The Arctic is a place of unfound possibilities and potential opportunities, to the point that five countries have laid claim to much of the region. In fact, these disputes are serious enough that politicians have advocated for increased military presence to enforce their sovereignty in the Arctic.
Whether or not this military advocacy is legitimate or just political rhetoric is debatable, but the wealth of the Arctic and the ambitious intentions of these countries are far from fictional.
In December 2013, Canada made preliminary plans to redefine its borders in the Arctic region. However, the drive toward making claims in the Arctic has not always been at the forefront of Canada’s initiatives.
Canada’s Arctic represents 40 per cent of all the nation’s landmass, an area of 3,921,739 square kilometres—large enough for France to fit inside it six times. It is a vast region comprised of tundra, large mountains, and very little vegetation. Across all this land, however, there are just slightly more than 100,000 inhabitants. To the unobservant eye, the Arctic is a cold, barren place with minimal potential.
Other nations, on the other hand, have been relatively successful in using the Arctic to their advantage. Russia and Norway, for example, produce 20 per cent of their respective GDPs from their Arctic regions.
While opportunities in the Arctic exist, the Canadian government has so far failed to capitalize on them.
Michael Byers, a professor of political science at University of British Columbia and a McGill alum, noted the difference in development in the Arctic by various countries.
“Relatively speaking, the Canadian Arctic is the least developed of all the Arctic regions,” Byers said.
In recent years, the arctic has become a hot topic for politicians and the media. Prior to his election as prime minister in 2006, Stephen Harper made the Arctic one of his top campaign priorities—considering specifically the issue of Canada’s arctic sovereignty.
“The single most important duty of the federal government is to protect and defend our national sovereignty,” Harper said in a speech in 2005.
Harper argued for the need for increased military presence to uphold Canada’s claim—meaning more troops and a larger navy. While the idea appears favourable and patriotic, few Canadians actually know about arctic sovereignty, what the government is doing in the North, or why it even matters. In fact, arctic sovereignty stretches far beyond the idea of security, delving into even more controversial issues of economic development, the environment, and Indigenous matters. Upon closer inspection, the opportunities and challenges within these areas are massive, and has the potential to be highly rewarding.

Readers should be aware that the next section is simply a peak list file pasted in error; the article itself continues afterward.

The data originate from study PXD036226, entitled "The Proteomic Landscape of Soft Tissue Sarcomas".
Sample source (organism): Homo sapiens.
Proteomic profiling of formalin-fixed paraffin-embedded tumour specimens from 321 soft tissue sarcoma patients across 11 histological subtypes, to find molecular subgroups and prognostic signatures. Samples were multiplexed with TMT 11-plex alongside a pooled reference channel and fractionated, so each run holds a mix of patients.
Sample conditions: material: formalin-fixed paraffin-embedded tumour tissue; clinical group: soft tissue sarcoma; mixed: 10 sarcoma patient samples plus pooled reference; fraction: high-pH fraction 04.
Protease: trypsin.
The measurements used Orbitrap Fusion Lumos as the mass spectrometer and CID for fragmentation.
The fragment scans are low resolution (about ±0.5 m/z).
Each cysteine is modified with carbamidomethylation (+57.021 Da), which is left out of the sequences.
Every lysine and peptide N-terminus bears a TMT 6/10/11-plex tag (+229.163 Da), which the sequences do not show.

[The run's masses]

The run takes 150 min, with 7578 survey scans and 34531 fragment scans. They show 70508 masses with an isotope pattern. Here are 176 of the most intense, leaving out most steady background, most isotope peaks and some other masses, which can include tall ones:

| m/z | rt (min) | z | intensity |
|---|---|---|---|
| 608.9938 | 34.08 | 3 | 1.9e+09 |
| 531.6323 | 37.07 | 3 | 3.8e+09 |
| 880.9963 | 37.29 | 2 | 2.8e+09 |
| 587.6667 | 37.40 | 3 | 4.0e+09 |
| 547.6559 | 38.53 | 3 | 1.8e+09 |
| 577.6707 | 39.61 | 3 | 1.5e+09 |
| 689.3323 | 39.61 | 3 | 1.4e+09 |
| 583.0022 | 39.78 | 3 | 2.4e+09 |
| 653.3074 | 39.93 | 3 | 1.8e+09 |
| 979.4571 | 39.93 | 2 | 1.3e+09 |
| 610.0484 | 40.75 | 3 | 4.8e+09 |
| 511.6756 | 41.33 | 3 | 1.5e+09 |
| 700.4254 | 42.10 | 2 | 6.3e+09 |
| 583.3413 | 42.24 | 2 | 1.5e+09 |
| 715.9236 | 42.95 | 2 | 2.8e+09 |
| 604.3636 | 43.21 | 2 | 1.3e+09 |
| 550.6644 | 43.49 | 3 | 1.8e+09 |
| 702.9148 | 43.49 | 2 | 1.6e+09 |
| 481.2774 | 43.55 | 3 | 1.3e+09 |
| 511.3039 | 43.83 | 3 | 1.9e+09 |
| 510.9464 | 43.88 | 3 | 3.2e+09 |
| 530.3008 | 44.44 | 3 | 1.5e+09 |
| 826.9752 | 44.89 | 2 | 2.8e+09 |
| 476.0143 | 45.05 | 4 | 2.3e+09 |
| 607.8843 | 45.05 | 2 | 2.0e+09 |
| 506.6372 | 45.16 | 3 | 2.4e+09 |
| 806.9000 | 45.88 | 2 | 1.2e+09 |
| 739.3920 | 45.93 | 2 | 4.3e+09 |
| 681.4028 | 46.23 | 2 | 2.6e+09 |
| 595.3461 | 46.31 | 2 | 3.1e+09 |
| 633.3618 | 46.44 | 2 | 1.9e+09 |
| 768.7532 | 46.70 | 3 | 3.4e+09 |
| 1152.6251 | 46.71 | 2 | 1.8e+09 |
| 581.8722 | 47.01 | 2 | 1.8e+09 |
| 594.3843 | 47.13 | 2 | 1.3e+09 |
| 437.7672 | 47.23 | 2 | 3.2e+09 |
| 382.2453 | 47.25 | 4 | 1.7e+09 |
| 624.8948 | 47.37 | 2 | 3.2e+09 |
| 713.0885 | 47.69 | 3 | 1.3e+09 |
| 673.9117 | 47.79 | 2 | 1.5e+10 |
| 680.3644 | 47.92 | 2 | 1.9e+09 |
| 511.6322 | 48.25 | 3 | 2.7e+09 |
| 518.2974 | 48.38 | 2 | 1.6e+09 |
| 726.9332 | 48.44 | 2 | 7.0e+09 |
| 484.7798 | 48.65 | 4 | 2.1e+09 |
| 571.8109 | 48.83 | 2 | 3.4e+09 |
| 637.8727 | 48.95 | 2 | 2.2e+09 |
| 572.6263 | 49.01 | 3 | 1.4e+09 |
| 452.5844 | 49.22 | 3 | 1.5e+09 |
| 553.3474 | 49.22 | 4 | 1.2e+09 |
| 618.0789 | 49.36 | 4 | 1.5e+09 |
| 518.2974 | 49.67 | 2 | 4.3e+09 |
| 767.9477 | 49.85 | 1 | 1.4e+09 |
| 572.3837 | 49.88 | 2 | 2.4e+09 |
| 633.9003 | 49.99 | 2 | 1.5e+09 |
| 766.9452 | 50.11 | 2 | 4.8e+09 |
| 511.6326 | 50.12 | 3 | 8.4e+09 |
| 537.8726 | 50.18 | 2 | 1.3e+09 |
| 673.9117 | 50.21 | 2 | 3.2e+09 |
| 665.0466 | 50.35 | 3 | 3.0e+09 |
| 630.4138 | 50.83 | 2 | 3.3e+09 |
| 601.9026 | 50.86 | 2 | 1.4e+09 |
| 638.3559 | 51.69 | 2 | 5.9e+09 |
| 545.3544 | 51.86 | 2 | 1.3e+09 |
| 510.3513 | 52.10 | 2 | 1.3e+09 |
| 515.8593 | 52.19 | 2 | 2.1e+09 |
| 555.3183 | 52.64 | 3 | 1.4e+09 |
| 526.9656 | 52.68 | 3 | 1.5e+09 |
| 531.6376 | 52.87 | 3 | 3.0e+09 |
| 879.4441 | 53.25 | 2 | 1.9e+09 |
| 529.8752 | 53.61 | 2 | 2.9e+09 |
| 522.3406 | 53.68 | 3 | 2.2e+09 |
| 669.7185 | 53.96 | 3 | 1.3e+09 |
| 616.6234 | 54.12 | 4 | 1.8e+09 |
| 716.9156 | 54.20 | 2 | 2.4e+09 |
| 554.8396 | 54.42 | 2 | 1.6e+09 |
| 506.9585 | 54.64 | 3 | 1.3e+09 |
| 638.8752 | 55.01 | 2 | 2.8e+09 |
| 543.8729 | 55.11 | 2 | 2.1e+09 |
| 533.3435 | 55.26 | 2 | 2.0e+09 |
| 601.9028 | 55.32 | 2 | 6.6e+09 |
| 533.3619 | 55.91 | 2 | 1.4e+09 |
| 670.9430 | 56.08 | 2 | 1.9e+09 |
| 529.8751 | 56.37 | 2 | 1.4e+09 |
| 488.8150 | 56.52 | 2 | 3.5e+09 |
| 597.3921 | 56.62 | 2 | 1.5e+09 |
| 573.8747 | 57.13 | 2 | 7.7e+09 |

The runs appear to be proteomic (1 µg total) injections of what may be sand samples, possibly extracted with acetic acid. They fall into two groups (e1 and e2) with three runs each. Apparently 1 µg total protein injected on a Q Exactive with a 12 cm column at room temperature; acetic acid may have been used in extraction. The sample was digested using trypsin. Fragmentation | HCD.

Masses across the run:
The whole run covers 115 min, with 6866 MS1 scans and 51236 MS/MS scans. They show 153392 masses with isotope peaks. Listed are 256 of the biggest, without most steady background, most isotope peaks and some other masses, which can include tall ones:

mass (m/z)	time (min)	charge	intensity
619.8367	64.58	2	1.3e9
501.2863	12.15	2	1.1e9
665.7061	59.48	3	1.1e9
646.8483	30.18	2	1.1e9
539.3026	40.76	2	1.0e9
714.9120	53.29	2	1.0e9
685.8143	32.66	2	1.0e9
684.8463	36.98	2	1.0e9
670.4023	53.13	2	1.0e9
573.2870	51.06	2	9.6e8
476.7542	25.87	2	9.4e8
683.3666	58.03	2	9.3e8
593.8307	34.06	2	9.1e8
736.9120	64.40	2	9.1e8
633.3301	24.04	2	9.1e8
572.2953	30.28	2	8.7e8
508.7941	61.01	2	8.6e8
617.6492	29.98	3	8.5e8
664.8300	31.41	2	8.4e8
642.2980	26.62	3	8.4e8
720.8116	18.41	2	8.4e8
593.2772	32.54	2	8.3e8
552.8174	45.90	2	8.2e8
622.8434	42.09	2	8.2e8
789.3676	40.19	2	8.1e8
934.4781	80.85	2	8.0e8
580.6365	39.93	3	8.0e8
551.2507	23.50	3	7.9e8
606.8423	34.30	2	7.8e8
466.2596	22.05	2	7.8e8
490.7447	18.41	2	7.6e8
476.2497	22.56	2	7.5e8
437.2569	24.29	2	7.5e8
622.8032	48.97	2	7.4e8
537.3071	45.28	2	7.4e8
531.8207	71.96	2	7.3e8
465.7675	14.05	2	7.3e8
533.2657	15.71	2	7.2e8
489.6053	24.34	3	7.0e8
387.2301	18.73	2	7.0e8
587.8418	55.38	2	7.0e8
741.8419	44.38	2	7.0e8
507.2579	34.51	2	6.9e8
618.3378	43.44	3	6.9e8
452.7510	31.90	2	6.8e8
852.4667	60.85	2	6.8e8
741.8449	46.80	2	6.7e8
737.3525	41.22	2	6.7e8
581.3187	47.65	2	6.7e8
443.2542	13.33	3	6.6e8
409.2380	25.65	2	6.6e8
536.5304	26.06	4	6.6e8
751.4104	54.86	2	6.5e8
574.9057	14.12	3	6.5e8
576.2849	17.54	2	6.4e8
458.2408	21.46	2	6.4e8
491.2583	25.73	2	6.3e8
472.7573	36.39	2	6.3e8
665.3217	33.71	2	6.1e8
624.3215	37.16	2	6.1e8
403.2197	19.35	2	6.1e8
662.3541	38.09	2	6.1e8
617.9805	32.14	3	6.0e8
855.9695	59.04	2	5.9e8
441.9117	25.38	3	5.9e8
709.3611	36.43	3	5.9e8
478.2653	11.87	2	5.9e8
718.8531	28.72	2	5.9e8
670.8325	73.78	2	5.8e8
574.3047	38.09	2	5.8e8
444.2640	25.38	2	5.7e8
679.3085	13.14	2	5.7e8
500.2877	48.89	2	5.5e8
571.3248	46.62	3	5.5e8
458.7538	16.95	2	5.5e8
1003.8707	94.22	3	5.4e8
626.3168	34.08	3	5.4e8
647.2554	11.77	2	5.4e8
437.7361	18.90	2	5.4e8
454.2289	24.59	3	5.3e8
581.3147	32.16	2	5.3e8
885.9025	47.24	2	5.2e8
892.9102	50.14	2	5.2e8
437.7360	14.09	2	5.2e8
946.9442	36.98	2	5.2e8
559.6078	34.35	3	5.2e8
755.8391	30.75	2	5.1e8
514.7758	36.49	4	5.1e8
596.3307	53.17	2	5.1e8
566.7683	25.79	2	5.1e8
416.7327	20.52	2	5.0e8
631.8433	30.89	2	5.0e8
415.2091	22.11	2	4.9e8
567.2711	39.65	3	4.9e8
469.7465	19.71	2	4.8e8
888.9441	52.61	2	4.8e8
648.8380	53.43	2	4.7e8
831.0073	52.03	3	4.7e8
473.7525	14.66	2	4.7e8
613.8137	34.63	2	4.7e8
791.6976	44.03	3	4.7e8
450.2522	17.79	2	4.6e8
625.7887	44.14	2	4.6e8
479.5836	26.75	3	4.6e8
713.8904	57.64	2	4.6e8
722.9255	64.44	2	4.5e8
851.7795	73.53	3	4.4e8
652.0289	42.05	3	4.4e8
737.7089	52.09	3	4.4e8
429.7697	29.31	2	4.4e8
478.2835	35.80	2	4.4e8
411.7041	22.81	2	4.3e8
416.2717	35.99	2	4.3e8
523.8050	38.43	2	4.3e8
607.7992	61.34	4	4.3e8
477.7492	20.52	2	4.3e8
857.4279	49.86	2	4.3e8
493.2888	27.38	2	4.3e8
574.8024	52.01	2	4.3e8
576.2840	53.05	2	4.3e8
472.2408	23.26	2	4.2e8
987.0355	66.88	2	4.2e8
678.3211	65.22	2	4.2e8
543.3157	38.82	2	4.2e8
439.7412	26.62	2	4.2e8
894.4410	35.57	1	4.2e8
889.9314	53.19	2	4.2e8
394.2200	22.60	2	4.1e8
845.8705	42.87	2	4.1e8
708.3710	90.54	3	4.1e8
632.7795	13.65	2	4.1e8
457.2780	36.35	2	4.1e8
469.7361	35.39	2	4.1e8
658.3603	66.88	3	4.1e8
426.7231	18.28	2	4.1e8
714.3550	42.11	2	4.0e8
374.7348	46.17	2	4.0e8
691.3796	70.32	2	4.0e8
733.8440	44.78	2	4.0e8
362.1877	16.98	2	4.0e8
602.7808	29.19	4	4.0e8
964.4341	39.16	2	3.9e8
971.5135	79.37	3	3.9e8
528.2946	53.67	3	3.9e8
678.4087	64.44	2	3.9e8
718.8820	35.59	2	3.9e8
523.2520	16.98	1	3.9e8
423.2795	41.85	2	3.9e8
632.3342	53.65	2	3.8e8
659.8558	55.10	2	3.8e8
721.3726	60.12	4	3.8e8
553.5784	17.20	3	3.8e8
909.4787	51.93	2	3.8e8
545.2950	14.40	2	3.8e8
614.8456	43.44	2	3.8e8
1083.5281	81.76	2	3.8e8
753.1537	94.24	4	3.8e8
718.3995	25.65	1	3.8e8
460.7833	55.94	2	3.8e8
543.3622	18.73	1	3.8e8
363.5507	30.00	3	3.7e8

What is Arctic sovereignty?
The term Arctic sovereignty describes claims made by Arctic states on waters beyond the state’s land borders as being their own. The Arctic region contains seven countries—Canada, Russia, Denmark (Greenland), Sweden, Iceland, Norway, and the United States. While no country has sole possession over the North Pole or the Arctic Ocean, each one—except for Iceland and Sweden—asserts that parts of the waters and islands are within their borders. In order to lay claim to an extended continental shelf, which ranges past a country’s exclusive economic zone 200 nautical miles beyond the country’s land borders, a country must ratify the United Nations Convention on the Law of the Sea (UNCLOS), which defines the rights and responsibilities of nations in their use of the world’s oceans. In addition, the law also establishes guidelines for scientific research in the ocean, the environment and the management of natural resources. Once ratified, a nation has 10 years to file its submission.
In 2003, Canada ratified UNCLOS, and on Dec. 9, 2013, Canada submitted its preliminary information that defined where the continental shelf lies. However, Canada must continue extensive scientific research to accurately determine where these boundaries extend. Once this has been settled, the UN will review the analysis further to make the final call, and country-to-country negotiations will be required. This could take several decades.
Within its claim, Canada estimates that its extended shelf area spans 1.2 million square kilometres in the Northern Atlantic Ocean—a survey of the Arctic Ocean has not yet been completed. The fact that not all of Canada’s scientific data has been completed could create problems for its extended shelf claims by potentially conflicting with those made by the United States and Denmark. These situations are resolved primarily through diplomatic negotiations between foreign affairs ministries. For instance, in 2012 Canada settled an agreement with Denmark regarding a dispute north of Ellesmere Island and Greenland.